Want to work for one of the top startups in Houston? Some of the best in Houston are hiring. Photo by Tima Miroshnichenko from Pexels

More than half of this year's startup finalists in the Houston Innovation Awards are hiring — who's looking for a job at one of the best startups in Houston?

When submitting their applications for the 2023 Houston Innovation Awards, which is taking place November 8 at Silver Street Studios, every startup was asked if it's hiring. Twenty-seven of the 35 startup honorees said yes, ranging from over 20 to just one positions open at each company.

Click here to secure your tickets to see which of these growing startups win.

Here's a look at which of the top startups in Houston are seeking new team members.

Double-digit growth

When it comes to the awards finalists looking to scale their team by 10 or more new hires, five finalists are growing rapidly.

Medical practice software platform RepeatMD, fresh off a $40 million raise — which included participation from Houston-based Mercury — is reportedly growing its team. The company, which has 115 employees already, is looking for over 20 new hires.

Female-owned business Feelit Technologies, which is using nanotechnology for preventive maintenance to eliminate leaks, fires and explosions, increase safety and reduce downtime, has 50 employees, and only three of which are in Houston – for now. The company hopes to grow its team by 12 to 15 employees in Houston alone.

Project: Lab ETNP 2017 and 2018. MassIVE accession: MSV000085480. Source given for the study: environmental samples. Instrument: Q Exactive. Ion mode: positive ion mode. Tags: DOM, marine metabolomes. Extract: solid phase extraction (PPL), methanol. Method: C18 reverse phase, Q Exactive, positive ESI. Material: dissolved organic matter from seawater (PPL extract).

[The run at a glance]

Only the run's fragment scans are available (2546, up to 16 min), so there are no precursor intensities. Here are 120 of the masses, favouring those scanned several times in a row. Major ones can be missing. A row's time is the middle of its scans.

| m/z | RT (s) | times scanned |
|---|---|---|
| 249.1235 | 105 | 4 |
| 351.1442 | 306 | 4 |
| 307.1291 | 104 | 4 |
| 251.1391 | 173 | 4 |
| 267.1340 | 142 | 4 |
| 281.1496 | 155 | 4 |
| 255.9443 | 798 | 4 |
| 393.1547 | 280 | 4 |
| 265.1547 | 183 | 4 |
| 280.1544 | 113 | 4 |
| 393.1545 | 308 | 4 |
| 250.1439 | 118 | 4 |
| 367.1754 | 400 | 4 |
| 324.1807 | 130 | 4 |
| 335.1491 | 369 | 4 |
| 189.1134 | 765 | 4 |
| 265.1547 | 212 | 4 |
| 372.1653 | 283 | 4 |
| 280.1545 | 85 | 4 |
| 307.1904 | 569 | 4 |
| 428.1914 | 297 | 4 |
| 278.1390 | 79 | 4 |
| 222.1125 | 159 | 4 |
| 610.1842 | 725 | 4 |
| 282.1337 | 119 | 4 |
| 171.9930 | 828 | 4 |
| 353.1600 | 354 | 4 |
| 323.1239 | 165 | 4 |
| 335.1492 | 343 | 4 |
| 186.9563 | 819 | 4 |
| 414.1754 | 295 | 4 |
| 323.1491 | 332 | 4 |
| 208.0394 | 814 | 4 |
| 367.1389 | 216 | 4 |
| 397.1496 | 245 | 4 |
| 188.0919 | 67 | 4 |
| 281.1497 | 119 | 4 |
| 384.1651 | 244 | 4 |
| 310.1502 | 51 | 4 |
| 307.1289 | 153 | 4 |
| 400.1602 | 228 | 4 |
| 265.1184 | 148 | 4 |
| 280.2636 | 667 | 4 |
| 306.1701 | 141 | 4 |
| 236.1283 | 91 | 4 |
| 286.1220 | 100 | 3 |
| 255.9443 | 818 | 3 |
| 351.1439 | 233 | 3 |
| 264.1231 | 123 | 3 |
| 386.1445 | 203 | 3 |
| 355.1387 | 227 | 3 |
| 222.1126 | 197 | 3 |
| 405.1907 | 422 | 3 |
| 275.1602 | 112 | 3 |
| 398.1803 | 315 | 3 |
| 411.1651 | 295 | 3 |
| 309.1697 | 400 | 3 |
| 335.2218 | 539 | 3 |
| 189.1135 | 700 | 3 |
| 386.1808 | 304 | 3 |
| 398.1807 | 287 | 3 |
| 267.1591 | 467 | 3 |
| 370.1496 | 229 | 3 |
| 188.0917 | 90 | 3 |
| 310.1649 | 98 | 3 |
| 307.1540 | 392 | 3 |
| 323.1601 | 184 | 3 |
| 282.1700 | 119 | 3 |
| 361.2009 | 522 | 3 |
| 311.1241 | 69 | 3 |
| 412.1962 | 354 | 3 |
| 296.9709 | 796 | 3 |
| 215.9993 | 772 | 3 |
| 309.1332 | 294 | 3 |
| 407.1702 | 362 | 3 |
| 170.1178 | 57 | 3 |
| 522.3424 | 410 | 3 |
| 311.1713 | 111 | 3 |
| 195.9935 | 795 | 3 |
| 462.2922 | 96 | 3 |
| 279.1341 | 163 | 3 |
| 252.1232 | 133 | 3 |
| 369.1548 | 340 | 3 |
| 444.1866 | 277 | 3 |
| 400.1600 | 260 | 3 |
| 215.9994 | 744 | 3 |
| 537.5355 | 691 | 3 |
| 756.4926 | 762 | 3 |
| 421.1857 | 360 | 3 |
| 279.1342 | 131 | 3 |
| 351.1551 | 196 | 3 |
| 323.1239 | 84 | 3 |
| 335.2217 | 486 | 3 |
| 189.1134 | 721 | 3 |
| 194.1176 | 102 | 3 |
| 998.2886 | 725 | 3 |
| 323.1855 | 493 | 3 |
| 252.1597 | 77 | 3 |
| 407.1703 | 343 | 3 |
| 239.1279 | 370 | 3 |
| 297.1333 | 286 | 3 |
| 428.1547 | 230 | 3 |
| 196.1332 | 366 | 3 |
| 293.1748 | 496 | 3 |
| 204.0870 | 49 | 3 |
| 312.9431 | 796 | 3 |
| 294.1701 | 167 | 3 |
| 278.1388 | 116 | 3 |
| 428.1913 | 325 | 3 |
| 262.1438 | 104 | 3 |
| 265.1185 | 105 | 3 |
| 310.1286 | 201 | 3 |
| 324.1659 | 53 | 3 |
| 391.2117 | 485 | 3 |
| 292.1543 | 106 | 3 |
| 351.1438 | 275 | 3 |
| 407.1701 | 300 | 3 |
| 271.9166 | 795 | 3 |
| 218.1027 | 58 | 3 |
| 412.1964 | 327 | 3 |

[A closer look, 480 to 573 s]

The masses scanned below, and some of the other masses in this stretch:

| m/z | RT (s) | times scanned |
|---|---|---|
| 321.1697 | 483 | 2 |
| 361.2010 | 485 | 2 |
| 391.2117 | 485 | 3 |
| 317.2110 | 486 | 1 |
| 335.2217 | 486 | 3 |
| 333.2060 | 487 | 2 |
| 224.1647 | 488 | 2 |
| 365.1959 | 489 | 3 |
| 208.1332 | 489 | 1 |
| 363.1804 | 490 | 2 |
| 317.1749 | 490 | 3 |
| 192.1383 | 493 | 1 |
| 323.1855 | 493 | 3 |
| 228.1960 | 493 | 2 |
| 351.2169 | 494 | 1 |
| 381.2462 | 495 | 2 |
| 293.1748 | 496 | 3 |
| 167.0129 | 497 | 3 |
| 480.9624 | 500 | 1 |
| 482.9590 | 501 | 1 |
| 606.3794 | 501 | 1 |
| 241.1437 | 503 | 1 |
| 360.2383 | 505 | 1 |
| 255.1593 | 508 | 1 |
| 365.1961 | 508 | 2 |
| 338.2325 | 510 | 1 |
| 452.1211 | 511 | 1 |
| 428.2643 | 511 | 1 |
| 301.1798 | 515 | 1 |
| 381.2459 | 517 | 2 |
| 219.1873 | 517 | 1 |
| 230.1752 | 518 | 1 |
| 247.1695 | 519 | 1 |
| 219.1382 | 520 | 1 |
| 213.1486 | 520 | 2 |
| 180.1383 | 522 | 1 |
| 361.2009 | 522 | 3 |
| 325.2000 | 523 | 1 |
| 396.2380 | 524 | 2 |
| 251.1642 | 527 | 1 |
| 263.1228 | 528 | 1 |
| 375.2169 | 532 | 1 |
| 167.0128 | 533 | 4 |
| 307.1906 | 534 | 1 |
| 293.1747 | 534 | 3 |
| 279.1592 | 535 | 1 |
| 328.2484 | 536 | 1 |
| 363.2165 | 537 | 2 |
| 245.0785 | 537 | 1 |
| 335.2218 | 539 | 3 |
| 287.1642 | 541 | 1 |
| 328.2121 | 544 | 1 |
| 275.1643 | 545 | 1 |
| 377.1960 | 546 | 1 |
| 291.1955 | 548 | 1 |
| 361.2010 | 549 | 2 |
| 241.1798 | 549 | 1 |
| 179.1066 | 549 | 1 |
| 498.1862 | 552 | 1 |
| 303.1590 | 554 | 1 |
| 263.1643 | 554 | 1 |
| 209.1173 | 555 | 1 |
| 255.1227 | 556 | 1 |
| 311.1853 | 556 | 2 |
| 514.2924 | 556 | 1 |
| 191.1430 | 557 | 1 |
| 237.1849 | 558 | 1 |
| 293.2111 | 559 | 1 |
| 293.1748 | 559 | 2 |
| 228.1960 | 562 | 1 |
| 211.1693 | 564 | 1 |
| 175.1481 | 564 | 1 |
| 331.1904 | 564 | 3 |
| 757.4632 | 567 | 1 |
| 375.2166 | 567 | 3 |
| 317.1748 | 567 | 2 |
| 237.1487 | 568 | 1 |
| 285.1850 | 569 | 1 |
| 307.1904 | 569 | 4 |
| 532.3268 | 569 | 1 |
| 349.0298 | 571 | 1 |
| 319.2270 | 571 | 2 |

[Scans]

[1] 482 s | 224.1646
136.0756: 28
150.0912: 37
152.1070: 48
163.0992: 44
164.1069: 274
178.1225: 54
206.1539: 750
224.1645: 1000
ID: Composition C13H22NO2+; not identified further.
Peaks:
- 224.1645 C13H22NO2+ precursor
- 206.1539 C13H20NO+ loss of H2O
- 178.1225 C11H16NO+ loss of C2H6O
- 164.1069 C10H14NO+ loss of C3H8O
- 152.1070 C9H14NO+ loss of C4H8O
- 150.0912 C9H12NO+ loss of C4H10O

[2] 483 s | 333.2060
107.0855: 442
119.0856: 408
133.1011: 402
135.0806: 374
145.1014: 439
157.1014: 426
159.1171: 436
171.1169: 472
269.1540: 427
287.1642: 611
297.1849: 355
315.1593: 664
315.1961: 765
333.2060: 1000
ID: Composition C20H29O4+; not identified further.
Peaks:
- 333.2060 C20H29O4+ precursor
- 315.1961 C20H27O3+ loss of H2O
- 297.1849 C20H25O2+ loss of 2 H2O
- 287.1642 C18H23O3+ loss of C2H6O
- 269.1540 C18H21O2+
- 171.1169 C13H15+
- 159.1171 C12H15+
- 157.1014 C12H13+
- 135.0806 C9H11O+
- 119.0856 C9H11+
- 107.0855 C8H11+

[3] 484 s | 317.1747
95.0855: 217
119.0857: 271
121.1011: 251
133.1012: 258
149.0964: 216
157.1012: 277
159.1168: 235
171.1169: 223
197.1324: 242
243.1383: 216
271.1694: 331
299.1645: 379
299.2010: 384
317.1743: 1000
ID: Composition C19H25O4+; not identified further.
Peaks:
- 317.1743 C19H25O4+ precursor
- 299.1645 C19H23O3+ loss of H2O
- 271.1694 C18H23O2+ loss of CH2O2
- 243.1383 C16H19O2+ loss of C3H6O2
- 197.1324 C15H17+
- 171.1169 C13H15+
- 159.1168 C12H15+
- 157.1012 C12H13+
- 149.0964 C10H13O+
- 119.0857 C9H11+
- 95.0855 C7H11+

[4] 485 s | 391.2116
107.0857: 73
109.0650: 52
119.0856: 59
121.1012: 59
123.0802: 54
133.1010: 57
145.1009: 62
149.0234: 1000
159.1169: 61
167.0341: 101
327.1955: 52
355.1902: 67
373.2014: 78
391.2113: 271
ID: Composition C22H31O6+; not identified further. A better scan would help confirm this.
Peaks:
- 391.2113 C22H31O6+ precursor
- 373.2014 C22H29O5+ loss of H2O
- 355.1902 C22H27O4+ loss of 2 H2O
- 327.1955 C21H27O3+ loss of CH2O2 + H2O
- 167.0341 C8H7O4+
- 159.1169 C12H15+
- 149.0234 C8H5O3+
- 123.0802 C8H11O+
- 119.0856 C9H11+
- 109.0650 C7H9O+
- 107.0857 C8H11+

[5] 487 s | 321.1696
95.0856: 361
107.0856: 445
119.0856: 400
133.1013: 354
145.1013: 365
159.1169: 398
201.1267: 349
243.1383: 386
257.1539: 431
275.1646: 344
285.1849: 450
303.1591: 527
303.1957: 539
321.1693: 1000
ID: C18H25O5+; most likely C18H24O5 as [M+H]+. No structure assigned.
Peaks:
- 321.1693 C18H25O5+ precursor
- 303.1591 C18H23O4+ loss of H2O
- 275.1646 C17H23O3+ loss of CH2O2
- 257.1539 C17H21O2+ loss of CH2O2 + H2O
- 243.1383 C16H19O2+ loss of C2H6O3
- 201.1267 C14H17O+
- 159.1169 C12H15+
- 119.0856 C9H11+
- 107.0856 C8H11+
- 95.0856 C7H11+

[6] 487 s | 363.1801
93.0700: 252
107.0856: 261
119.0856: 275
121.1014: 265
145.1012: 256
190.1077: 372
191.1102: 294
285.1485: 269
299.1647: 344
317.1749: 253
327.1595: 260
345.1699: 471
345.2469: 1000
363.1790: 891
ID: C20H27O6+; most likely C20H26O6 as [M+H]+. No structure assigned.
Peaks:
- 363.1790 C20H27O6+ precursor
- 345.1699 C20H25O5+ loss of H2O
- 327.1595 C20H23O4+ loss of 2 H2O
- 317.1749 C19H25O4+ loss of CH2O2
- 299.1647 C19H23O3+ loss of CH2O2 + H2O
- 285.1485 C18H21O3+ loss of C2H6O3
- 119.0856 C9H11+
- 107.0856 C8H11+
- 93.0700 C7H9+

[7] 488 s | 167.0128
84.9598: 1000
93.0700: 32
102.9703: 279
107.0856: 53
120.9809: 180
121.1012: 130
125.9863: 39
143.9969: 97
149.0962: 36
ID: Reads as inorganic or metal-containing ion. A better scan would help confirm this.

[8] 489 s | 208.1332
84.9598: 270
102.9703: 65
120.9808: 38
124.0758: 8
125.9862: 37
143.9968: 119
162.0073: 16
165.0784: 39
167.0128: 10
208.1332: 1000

Square Robot, an energy industry-focused robotics company that recently grew its presence in Houston, is hiring 10 to 30 new team members. It has 24 employees already in Houston.

Solugen, an alternative chemicals business, has around 140 of its 200 employees in Houston. The company, which has raised over $600 million to date, is hiring an additional 10 to 15 new hires.

Additionally, Blue People, also a finalist in last year's awards, is hiring 25 new employees. The company was founded in 2015 in Mexico and relocated its primary operations to Houston in 2020. Blue People, which develops software innovation for its clients, has over 150 employees — 10 of whom, including C-level executives, are based in Houston. Some of the company's new hires will be based in town.

Steady growth

Four Houston startups are hiring within the six to 10 team member range — all with fairly significant employee counts already.

A finalist in last year's awards too, Venus Aerospace, a hypersonics company on track to fly reusable hypersonic flight platforms by 2024, is again growing its team. With 48 on-site employees and 23 working remotely, Venus's team will add another five to 10 employees.

Syzygy Plasmonics, a deep decarbonization company that builds chemical reactors designed to use light instead of combustion to produce valuable chemicals like hydrogen and sustainable fuels, has 112 employees in Houston and plans to hire another eight to its team.